In either event, two key elements prevent it from achieving success. First, Laurel & Hardy were the only people in the film who spoke English. The rest of the cast consisted of French and Italian actors who spoke their lines in their respective languages. No one in the film seems to be reacting to the next person — the lack of a lingua franca creates a split screen effect, and this is further aggravated in the English dubbed version when the new voices on the soundtrack don’t match the actors in the film.
Second, Laurel & Hardy were ill during the production of “Atoll K” and their poor health was too apparent on screen. Laurel was hospitalized twice during shooting, for prostate surgery and for dysentry, and according to Mrs. Laurel he dropped 50 pounds during this period and eventually weighed in at 114 pounds. Compared to Laurel in “Atoll K,” Christian Bale in “The Machinist” looks like Oliver Hardy! Hardy, for his part, had heart troubles which was obviously not helped by his obesity. Together, they look positively ghastly and even the most die-hard Laurel & Hardy fans had problems laughing at “Atoll K” due to the team’s horrendous physical appearances.
If this wasn’t bad enough, someone came up with the idea of turning over the direction of the film to John Berry, an American filmmaker who relocated to France due to Hollywood blacklisted. Berry’s participation in the film created serious problems for any American commercial release, especially in a film with a political slant. Berry was also not a very good comedy director, a point which was apparent in the final cut.
“Atoll K” premiered in France in 1951. The film’s producers realized the wobbly nature of the material and the advertising for the release played up the role by sexy French leading lady Suzy Delair. The same year, the film debuted in England as “Robinson Crusoeland.” In America, “Atoll K” didn’t show up until December 1954 when a small company called Exploitation Pictures brought it over, albeit with serious changes. Due to Berry’s blacklisting, the film did not have a director’s credit (not even for Leo Joannon, who began the project). The film was also truncated by 16 minutes. Film historian William K. Everson states the missing footage included the movie’s funniest gags, although it appears songs performed by Suzy Delair were also excised (these would’ve been difficult to dub into English). The clumsy title “Atoll K” was also replaced with “Utopia.” But none of this worked, as the film was a box office failure. An attempt to re-release it in America a few years later as “Escapade” was equally unsuccessful.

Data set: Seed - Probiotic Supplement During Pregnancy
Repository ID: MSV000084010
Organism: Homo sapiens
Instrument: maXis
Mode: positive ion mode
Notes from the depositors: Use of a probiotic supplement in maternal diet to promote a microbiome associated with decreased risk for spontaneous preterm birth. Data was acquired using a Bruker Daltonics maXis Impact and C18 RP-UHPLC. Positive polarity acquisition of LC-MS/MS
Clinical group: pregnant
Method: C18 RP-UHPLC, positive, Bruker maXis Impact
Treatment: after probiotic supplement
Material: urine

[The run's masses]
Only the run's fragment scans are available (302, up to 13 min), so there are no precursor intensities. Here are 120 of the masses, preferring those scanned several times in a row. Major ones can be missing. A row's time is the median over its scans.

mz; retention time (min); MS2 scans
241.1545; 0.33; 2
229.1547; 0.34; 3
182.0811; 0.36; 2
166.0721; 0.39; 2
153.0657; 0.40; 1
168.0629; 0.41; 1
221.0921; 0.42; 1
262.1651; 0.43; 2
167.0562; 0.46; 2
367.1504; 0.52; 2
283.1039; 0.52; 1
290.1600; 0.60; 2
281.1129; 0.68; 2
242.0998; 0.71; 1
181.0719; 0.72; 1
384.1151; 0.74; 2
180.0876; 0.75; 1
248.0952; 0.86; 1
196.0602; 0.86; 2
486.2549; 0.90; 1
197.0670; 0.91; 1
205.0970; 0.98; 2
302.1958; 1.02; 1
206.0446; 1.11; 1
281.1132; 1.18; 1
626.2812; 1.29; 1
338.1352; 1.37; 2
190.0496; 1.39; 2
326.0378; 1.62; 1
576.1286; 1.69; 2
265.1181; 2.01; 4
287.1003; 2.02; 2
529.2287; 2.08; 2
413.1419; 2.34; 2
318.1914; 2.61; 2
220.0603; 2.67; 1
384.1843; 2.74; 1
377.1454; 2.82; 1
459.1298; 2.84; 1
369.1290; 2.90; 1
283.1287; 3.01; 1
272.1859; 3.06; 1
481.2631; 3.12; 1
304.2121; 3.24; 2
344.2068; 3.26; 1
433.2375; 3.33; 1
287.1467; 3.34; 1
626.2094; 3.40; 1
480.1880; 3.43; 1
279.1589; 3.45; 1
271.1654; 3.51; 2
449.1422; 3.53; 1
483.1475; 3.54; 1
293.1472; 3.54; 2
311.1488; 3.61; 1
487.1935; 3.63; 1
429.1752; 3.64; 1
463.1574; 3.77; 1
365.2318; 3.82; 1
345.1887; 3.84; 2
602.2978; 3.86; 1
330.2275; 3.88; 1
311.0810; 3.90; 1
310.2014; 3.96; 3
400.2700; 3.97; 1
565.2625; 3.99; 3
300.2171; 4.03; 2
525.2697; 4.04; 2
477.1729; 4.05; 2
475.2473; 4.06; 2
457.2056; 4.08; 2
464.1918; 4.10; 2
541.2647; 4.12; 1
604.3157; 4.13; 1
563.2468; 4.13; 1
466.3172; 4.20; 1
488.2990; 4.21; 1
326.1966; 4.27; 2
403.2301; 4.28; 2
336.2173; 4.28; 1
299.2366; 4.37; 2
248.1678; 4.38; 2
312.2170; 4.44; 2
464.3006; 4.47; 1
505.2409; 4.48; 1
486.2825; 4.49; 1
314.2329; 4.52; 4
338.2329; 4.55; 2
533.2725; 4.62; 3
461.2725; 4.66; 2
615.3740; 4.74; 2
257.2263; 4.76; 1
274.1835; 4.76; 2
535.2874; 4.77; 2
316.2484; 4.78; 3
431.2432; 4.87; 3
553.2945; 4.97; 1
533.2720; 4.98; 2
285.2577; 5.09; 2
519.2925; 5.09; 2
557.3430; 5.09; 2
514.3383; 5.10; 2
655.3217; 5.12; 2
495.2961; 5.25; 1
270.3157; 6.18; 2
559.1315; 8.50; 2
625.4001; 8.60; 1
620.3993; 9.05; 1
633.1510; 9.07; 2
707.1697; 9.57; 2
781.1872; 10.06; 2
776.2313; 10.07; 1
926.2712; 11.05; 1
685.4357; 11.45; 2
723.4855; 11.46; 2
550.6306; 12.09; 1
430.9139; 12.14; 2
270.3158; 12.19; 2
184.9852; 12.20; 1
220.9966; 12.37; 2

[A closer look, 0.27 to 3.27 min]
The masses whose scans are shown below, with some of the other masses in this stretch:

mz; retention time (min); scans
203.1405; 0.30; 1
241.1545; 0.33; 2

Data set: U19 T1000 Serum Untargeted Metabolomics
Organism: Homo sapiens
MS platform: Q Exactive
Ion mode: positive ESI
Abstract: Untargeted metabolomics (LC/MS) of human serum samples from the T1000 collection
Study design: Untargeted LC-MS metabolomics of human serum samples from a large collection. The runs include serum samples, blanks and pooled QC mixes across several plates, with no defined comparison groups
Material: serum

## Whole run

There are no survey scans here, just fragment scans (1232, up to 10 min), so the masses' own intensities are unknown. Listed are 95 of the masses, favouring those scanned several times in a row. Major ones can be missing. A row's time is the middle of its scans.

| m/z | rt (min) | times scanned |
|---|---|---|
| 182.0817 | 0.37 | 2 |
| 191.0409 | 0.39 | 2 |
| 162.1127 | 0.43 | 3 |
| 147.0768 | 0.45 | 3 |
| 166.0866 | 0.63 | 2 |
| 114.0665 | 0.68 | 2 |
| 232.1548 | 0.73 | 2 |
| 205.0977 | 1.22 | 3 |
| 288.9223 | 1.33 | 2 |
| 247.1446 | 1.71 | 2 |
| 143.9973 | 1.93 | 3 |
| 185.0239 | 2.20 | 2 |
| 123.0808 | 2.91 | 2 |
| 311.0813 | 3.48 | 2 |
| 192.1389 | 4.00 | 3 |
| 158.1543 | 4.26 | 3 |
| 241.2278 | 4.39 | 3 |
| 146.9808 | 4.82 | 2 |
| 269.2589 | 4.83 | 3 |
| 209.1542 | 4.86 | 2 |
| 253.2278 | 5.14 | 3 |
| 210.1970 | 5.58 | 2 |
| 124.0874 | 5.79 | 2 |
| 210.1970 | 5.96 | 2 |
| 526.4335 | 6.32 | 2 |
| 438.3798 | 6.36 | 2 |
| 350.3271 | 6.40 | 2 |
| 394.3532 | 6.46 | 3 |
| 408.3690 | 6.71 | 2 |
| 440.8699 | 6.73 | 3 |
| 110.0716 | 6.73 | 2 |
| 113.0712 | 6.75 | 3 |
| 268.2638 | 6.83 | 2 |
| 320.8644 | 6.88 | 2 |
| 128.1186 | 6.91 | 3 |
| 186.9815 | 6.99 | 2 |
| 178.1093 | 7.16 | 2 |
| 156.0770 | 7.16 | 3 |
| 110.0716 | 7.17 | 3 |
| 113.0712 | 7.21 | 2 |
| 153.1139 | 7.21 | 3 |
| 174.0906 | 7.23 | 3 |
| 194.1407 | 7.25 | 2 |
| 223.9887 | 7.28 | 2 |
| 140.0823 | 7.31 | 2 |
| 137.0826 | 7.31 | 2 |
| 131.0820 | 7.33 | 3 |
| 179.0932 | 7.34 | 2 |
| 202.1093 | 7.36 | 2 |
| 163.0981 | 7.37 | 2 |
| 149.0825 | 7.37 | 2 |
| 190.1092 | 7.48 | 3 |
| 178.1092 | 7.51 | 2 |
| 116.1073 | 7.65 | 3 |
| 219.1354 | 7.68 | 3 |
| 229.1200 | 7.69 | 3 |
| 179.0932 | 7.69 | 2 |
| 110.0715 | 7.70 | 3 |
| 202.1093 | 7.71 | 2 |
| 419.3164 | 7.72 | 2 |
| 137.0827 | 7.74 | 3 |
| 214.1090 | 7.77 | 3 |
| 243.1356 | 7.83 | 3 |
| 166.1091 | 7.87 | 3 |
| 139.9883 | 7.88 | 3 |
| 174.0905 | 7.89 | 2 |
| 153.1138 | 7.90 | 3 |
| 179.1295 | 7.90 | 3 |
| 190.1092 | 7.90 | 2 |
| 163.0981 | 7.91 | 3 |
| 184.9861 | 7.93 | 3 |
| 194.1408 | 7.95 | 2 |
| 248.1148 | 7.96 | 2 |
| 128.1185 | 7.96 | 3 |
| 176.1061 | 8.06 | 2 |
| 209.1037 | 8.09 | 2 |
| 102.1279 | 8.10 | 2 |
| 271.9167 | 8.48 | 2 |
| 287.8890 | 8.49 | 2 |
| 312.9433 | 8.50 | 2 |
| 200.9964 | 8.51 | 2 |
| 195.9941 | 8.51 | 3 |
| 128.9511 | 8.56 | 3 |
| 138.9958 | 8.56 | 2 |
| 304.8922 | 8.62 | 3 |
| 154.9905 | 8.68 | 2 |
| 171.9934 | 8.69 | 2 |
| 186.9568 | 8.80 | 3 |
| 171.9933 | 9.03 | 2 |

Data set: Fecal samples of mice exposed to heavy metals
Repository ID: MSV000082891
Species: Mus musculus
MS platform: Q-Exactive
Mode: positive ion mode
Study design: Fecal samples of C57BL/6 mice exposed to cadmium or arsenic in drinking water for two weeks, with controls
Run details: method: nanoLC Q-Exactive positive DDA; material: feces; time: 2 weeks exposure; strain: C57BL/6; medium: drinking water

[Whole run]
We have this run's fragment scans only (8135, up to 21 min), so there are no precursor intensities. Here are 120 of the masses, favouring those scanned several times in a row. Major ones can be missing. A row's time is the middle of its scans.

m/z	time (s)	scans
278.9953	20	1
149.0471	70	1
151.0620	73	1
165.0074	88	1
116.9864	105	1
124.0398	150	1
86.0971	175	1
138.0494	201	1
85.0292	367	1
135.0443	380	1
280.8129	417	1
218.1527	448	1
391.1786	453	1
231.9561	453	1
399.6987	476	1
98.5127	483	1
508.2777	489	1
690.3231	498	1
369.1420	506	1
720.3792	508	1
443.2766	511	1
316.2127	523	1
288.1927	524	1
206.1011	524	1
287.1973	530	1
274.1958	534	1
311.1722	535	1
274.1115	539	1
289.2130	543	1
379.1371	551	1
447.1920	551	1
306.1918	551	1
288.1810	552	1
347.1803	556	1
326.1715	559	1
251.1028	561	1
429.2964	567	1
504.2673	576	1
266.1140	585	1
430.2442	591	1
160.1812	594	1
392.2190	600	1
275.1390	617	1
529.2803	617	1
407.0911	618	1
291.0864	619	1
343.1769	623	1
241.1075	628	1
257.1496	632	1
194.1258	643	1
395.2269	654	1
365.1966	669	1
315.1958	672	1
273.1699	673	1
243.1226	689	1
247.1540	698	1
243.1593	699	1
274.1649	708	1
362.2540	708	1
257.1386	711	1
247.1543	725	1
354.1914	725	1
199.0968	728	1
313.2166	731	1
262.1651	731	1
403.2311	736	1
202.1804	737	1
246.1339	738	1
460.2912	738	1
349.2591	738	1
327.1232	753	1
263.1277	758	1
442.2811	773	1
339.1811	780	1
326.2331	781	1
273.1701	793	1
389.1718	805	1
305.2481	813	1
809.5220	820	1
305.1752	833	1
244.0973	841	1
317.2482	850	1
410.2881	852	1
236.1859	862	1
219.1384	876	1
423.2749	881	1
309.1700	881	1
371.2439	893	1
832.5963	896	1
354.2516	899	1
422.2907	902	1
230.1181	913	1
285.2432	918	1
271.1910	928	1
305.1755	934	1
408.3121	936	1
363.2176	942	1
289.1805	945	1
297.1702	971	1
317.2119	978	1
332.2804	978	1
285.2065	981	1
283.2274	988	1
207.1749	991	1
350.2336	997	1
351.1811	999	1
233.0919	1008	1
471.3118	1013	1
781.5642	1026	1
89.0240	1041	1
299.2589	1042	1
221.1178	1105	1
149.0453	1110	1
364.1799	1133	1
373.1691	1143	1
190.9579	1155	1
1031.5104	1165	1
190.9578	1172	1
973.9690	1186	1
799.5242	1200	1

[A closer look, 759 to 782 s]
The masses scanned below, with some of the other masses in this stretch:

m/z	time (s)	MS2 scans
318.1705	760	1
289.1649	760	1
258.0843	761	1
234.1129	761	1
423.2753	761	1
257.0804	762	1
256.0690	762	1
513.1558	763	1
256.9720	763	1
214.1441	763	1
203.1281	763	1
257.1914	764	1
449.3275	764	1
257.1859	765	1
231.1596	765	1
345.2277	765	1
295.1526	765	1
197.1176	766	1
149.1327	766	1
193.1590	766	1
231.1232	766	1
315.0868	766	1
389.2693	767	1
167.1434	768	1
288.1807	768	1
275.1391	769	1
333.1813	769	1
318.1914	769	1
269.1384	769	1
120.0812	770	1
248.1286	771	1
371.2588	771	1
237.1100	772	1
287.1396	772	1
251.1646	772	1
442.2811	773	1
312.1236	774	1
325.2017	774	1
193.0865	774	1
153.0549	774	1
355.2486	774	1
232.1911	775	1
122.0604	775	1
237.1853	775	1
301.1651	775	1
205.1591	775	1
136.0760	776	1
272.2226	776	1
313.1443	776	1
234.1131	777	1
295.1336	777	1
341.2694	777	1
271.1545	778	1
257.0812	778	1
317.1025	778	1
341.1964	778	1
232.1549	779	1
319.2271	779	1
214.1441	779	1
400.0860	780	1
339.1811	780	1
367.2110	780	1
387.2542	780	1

Exploitation Pictures also neglected to secure an American copyright on “Utopia” and the film has since been doomed to public domain status. This abbreviated version has been available for years in cheap bootleg videos, sometimes paired with another public domain title: the 1939 comedy “The Flying Deuces,” an infinitely superior Laurel & Hardy feature. The original uncut French version of “Atoll K” was never commercially released in America.
In the year “Utopia” turned up in theaters, Laurel & Hardy had one last appearance before audiences in a surprise guest of honor spot for the popular TV show “This is Your Life.” Reportedly, the team was displeased over this surprise since they never received any previous offers to appear on American television. The release of “Utopia” was not mentioned on this show and it is uncertain if Laurel & Hardy even knew the film was going to be shown in America that year.
Oliver Hardy died in 1957 and Stan Laurel passed away in 1965. At the time of their respective deaths, they were honored for their unique and glorious contributions to movie comedy. Not surprisingly, “Atoll K” did not have a prominent part in either man’s obituary.